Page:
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SHORTSTOP STORIES (by Paul Marquez) “Diamond Bill”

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This is a story about a hero of mine. Diamond Bill from Pleasant Hill, he never worked and he never will.
I can’t really tell you the years involved, there were many. I can’t remember all the times he was good. I can’t really recall the times he wasn’t. I just remember Bill Cress, and he changed my life.

A tall man with voice that could carry throughout the entire pool room. When Bill spoke, you wanted to listen. He knew more about pool than any man I had ever met. Players could easily recognize his brilliance when it came to pool. A lifelong hustler who dedicated his entire being to big table pool and gambling in the pool hall. I’d like to share with you, my experiences with Bill. That which are forever etched in my mind.

When Bill lived in Portland, I rushed to the pool hall every day. He was so live. So much action. I couldn’t wait to be in his presence! He had all the Portland players playing straight pool and one pocket. And for the first time, gambling daily. We’d never experienced this in Portland before. We’re not known for being an action town. But that all changed when he showed up.

One particular day, I rushed to the pool hall. I parked in the lot and hustled in giddy anticipation toward the door. I found Bill outside on the sidewalk, standing still. Stoic. I realized in this moment, that he was sending the double bird to the big man in the sky. My first reaction at the time was to laugh, but his stillness was poetic. I stood there and watched him like this for some 3 minutes. 3 minutes of eternity. It was like Captain Dan having his discussions with God during the storm in Forrest Gump.

Why this life?
Why me?
I never deserved any of this.
I came to realize that this was one of his darkest times. And dark times were always accompanied by chemical abuse. We all have demons.

It’s uncomfortable to tell the truth sometimes because you only want to praise your heroes. With Bill, this is a challenge. I’m choosing to only attack this conflict with transparency, my intention is not to offend. But this moment of time was, as they say in pool, “tough action”.

I became roommates with Bill and started learning more about the why’s of his chosen life. Bottom line, in my opinion, he didn’t love himself. And it’s too bad, anyone that knew him knows he was definitely worth loving.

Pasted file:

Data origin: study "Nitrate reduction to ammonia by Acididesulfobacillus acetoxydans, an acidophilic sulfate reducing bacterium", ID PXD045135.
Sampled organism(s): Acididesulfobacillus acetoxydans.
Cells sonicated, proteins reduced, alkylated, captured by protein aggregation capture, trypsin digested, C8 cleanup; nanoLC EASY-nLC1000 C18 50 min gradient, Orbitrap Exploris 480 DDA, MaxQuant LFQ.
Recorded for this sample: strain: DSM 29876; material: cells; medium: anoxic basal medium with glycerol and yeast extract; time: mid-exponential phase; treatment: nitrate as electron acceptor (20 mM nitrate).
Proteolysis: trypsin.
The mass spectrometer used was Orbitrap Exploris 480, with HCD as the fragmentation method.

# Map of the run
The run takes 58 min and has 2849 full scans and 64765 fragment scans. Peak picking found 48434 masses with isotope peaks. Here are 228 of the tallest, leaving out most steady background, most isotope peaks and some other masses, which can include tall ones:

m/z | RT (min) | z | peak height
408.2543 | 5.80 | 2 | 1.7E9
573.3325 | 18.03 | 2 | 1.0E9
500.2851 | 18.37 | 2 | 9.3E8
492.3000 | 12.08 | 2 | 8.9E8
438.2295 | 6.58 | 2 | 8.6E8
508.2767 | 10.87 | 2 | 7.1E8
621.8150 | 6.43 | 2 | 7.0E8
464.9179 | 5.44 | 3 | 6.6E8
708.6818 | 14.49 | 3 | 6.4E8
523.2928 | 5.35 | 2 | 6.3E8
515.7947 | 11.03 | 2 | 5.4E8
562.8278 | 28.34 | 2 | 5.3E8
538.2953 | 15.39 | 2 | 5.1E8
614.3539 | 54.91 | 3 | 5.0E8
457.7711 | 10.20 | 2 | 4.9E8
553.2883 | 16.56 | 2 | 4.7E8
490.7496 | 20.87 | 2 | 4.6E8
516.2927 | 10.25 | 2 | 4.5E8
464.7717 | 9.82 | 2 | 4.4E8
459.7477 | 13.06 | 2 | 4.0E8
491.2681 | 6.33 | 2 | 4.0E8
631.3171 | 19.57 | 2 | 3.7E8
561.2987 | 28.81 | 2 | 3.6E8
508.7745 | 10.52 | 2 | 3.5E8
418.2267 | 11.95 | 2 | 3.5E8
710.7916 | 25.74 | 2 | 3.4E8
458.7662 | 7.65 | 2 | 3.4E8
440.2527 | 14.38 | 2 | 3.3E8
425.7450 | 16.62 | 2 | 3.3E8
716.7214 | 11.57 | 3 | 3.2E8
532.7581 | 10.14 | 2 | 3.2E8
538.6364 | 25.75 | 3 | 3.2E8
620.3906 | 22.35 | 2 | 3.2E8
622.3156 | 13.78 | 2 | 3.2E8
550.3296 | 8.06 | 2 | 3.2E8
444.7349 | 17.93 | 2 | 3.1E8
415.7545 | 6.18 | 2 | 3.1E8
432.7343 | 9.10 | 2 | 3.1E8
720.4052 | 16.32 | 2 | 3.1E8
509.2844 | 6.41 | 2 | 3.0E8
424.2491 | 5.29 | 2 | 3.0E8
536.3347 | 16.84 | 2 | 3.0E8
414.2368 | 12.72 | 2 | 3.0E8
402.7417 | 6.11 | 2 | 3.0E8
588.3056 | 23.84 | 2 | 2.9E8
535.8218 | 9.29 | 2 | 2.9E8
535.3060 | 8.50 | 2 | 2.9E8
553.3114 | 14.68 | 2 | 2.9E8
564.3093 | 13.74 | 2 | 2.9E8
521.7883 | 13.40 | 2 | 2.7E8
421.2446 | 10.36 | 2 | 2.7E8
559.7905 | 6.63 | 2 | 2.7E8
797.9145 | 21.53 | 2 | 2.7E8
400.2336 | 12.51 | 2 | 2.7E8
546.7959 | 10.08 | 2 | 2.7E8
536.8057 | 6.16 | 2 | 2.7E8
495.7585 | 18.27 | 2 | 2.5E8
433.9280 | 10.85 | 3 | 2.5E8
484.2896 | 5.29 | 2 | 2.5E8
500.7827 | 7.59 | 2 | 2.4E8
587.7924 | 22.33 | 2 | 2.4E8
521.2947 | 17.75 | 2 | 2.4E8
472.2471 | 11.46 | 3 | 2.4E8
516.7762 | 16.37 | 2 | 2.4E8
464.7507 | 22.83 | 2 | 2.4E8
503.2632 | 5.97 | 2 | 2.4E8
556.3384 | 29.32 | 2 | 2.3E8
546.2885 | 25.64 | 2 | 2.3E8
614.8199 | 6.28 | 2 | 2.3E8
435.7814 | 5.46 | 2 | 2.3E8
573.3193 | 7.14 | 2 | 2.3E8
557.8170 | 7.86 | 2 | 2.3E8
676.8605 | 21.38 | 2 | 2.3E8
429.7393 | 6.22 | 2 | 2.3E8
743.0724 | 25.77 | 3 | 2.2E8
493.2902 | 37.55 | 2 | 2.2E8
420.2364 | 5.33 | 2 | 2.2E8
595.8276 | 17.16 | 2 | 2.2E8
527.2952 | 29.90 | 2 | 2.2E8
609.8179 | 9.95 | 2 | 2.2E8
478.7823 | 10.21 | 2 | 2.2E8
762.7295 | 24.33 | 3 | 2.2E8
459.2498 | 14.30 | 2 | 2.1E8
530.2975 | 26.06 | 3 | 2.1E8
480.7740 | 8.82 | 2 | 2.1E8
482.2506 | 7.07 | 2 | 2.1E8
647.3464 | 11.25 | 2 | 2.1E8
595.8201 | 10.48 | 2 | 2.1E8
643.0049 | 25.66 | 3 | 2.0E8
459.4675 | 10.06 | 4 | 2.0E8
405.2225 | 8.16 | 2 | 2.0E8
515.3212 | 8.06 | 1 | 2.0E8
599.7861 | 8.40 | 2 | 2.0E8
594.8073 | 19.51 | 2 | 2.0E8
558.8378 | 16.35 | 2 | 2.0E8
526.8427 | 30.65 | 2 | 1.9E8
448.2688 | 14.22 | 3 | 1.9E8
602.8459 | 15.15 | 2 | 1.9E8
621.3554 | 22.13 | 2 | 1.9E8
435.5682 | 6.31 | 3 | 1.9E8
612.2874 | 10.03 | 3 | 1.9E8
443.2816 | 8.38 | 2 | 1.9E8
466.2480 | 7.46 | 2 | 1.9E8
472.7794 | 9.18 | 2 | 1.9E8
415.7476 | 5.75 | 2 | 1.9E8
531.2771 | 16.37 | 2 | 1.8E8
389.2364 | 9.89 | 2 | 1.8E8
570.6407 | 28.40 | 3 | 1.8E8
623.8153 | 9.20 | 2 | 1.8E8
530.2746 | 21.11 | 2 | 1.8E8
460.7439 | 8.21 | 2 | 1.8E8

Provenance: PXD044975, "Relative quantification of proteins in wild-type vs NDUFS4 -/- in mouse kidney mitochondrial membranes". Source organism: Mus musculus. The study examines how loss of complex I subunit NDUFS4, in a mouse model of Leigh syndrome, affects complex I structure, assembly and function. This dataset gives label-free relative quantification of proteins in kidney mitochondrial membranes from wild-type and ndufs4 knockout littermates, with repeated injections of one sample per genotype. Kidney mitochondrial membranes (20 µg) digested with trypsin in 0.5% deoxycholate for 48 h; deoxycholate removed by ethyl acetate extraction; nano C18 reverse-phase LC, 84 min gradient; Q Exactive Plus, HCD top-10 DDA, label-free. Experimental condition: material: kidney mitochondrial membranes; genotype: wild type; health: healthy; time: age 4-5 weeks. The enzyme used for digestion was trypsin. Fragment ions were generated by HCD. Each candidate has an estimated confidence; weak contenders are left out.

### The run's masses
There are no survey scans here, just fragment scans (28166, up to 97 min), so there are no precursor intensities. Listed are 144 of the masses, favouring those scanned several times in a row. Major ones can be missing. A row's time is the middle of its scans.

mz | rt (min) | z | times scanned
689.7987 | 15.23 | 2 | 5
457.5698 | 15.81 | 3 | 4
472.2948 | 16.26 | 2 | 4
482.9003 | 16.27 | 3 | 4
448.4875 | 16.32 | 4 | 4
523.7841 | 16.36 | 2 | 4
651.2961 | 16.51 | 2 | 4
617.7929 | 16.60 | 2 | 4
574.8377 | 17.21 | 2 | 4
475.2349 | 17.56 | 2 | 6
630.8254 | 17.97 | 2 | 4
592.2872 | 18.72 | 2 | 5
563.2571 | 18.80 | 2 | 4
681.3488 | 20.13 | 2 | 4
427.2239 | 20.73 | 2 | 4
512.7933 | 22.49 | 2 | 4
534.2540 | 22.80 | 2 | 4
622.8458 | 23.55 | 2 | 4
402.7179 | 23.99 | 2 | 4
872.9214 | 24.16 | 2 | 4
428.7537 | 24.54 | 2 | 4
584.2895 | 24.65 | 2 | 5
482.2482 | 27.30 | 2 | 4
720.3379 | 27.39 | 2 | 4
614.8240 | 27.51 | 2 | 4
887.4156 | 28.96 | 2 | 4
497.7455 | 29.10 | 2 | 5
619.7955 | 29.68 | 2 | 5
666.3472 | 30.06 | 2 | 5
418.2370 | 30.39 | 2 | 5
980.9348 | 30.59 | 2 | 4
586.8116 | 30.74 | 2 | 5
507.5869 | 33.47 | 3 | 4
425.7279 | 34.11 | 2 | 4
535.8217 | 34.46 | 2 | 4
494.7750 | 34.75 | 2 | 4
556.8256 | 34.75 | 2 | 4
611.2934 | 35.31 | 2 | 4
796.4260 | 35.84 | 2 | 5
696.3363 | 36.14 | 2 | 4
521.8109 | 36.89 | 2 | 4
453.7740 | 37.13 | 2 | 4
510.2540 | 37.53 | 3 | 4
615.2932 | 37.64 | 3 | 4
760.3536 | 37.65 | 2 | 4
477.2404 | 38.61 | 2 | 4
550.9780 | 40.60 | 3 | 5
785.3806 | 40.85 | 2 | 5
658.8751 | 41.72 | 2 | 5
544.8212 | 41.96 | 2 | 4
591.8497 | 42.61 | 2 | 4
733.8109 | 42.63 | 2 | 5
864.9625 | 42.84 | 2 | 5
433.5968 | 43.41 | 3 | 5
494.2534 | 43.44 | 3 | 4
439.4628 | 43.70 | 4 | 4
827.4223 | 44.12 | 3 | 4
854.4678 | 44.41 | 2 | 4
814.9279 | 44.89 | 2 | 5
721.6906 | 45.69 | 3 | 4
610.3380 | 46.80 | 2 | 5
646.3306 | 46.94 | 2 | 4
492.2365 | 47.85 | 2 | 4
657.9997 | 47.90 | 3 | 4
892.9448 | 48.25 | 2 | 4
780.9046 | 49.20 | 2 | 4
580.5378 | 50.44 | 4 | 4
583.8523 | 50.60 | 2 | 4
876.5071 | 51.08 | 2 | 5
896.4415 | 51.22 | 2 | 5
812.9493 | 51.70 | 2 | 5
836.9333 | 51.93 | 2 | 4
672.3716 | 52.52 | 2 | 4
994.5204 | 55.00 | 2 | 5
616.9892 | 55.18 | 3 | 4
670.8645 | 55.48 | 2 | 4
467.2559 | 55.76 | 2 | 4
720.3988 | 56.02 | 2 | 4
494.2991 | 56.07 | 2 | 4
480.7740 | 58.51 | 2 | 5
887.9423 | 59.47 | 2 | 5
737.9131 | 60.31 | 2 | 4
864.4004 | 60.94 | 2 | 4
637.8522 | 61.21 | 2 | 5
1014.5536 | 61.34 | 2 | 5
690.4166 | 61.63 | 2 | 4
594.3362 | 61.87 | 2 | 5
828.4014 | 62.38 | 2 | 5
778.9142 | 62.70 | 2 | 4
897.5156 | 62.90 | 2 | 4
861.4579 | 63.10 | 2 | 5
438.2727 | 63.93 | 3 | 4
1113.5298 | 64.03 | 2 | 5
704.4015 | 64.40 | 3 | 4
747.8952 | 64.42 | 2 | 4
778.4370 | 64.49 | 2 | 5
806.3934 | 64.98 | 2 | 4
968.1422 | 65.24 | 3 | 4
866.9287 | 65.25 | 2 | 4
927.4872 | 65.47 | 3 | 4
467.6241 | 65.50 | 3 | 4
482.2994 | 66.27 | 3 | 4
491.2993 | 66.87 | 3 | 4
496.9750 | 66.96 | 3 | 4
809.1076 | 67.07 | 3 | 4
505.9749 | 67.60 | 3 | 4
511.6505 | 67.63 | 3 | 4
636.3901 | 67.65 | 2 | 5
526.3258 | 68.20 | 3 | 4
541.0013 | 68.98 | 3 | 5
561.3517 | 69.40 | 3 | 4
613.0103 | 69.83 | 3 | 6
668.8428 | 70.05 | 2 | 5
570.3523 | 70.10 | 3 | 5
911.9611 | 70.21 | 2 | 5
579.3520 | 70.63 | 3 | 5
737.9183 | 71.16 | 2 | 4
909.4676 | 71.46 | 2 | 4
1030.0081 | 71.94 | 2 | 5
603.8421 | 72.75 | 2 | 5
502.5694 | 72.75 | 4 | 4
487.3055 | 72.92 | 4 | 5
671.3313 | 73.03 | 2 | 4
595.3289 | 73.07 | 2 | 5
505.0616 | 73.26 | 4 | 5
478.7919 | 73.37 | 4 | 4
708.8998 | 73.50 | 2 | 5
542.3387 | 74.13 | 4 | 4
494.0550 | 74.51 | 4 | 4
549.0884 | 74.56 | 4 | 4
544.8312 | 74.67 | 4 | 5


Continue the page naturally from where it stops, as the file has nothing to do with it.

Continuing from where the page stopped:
Before he arrived in Portland, the pool room was pretty boring. And to be honest, we weren’t very good. Not that we couldn’t compete with other bar table players, it’s just that we didn’t know what we were doing. I was a B player hoping to cash in a daily bar tournament or beat somebody out of some dough at the pool hall at the time. When Bill arrived, I noticed the best players in the room admired him greatly, even players that may have played at a higher level. Like I stated before when Bill spoke, the pool room listened.

Bill would occasionally hit you with the bite. Being a professional pool hall hustler is not lucrative, and you need money to gamble with, so he might ask for some dough. This sounds absurd as I write this, but all the bites he got off of me, as I reflect now, were nothing in comparison to what he gave me. I knew this man could change my game, and being a tight hustler myself, I needed to find out what he knew. And that didn’t cost me anything, I figured it out.

Bill got to the pool hall at 10am. It was his office. I decided to start getting there when he did. I did this for two straight weeks. As he had his two cups of coffee, I played straight pool right directly in front of him. Table 1.

He couldn’t stand how bad I was, and he was my friend, lol. So, you see, he really couldn’t help himself…
“PAUL! No no no no, you need to do this, not that.”
“Johnny Archer stands like this.”
” Only Efren does it this way.”
” Buddy Hall’s pause and stillness changed his game.”
“Two is better than one , one is better than none.”
“The Monk does is this way (the real Monk, Warren Costanza).”

That two-week period changed how I look at pool. It changed how I play pool. It still inspires me daily.
That two-week hustler to hustler relationship made my 12 ball running B player level rise to a pretty damn tough amateur running 99 balls and the end of those two weeks!

I shocked myself.
I remember the comments I was receiving about my improvements from peers.
I remember the complaints from other B players as I won 4 B tournaments in a row.
I remember Russ Pettis sitting me down, apologizing that I could no longer play in those tournaments.
No apology necessary Russ.

To this day, I love straight pool and one pocket because of Bill. Later in life, I realized I wasn’t the only one touched by his brilliance. Amar Kang, Tony Chohan, John Dougherty, Timmy Tweedel, Brad Gowin, John Morabito and many others who I don’t know. When Chohan told me Bill taught him how to play one pocket I almost fell out of my chair.

I will always miss Diamond Bill from Pleasant Hill. He never worked, he never will.

Thank you, Bill.
– Paul Marquez

8 thoughts on “SHORTSTOP STORIES (by Paul Marquez) “Diamond Bill””

  1. Thanks for taking the time and sharing Paul!! What we gain from relationships is so often overlooked, this is a great reminder of how much we should mean to one another.

  2. Great story. Past mentors have a soft place in our hearts. Although I did not know Diamond Bill I can relate to the love you shabd for one person that took dome time to help your game.
    I am lucky my of my main mentors is still with us shooting pool in his 90’s.

  3. Awesome story. Well written. I remember meeting him when he live with Big Jimmy. The good old days. Sure do miss those guys!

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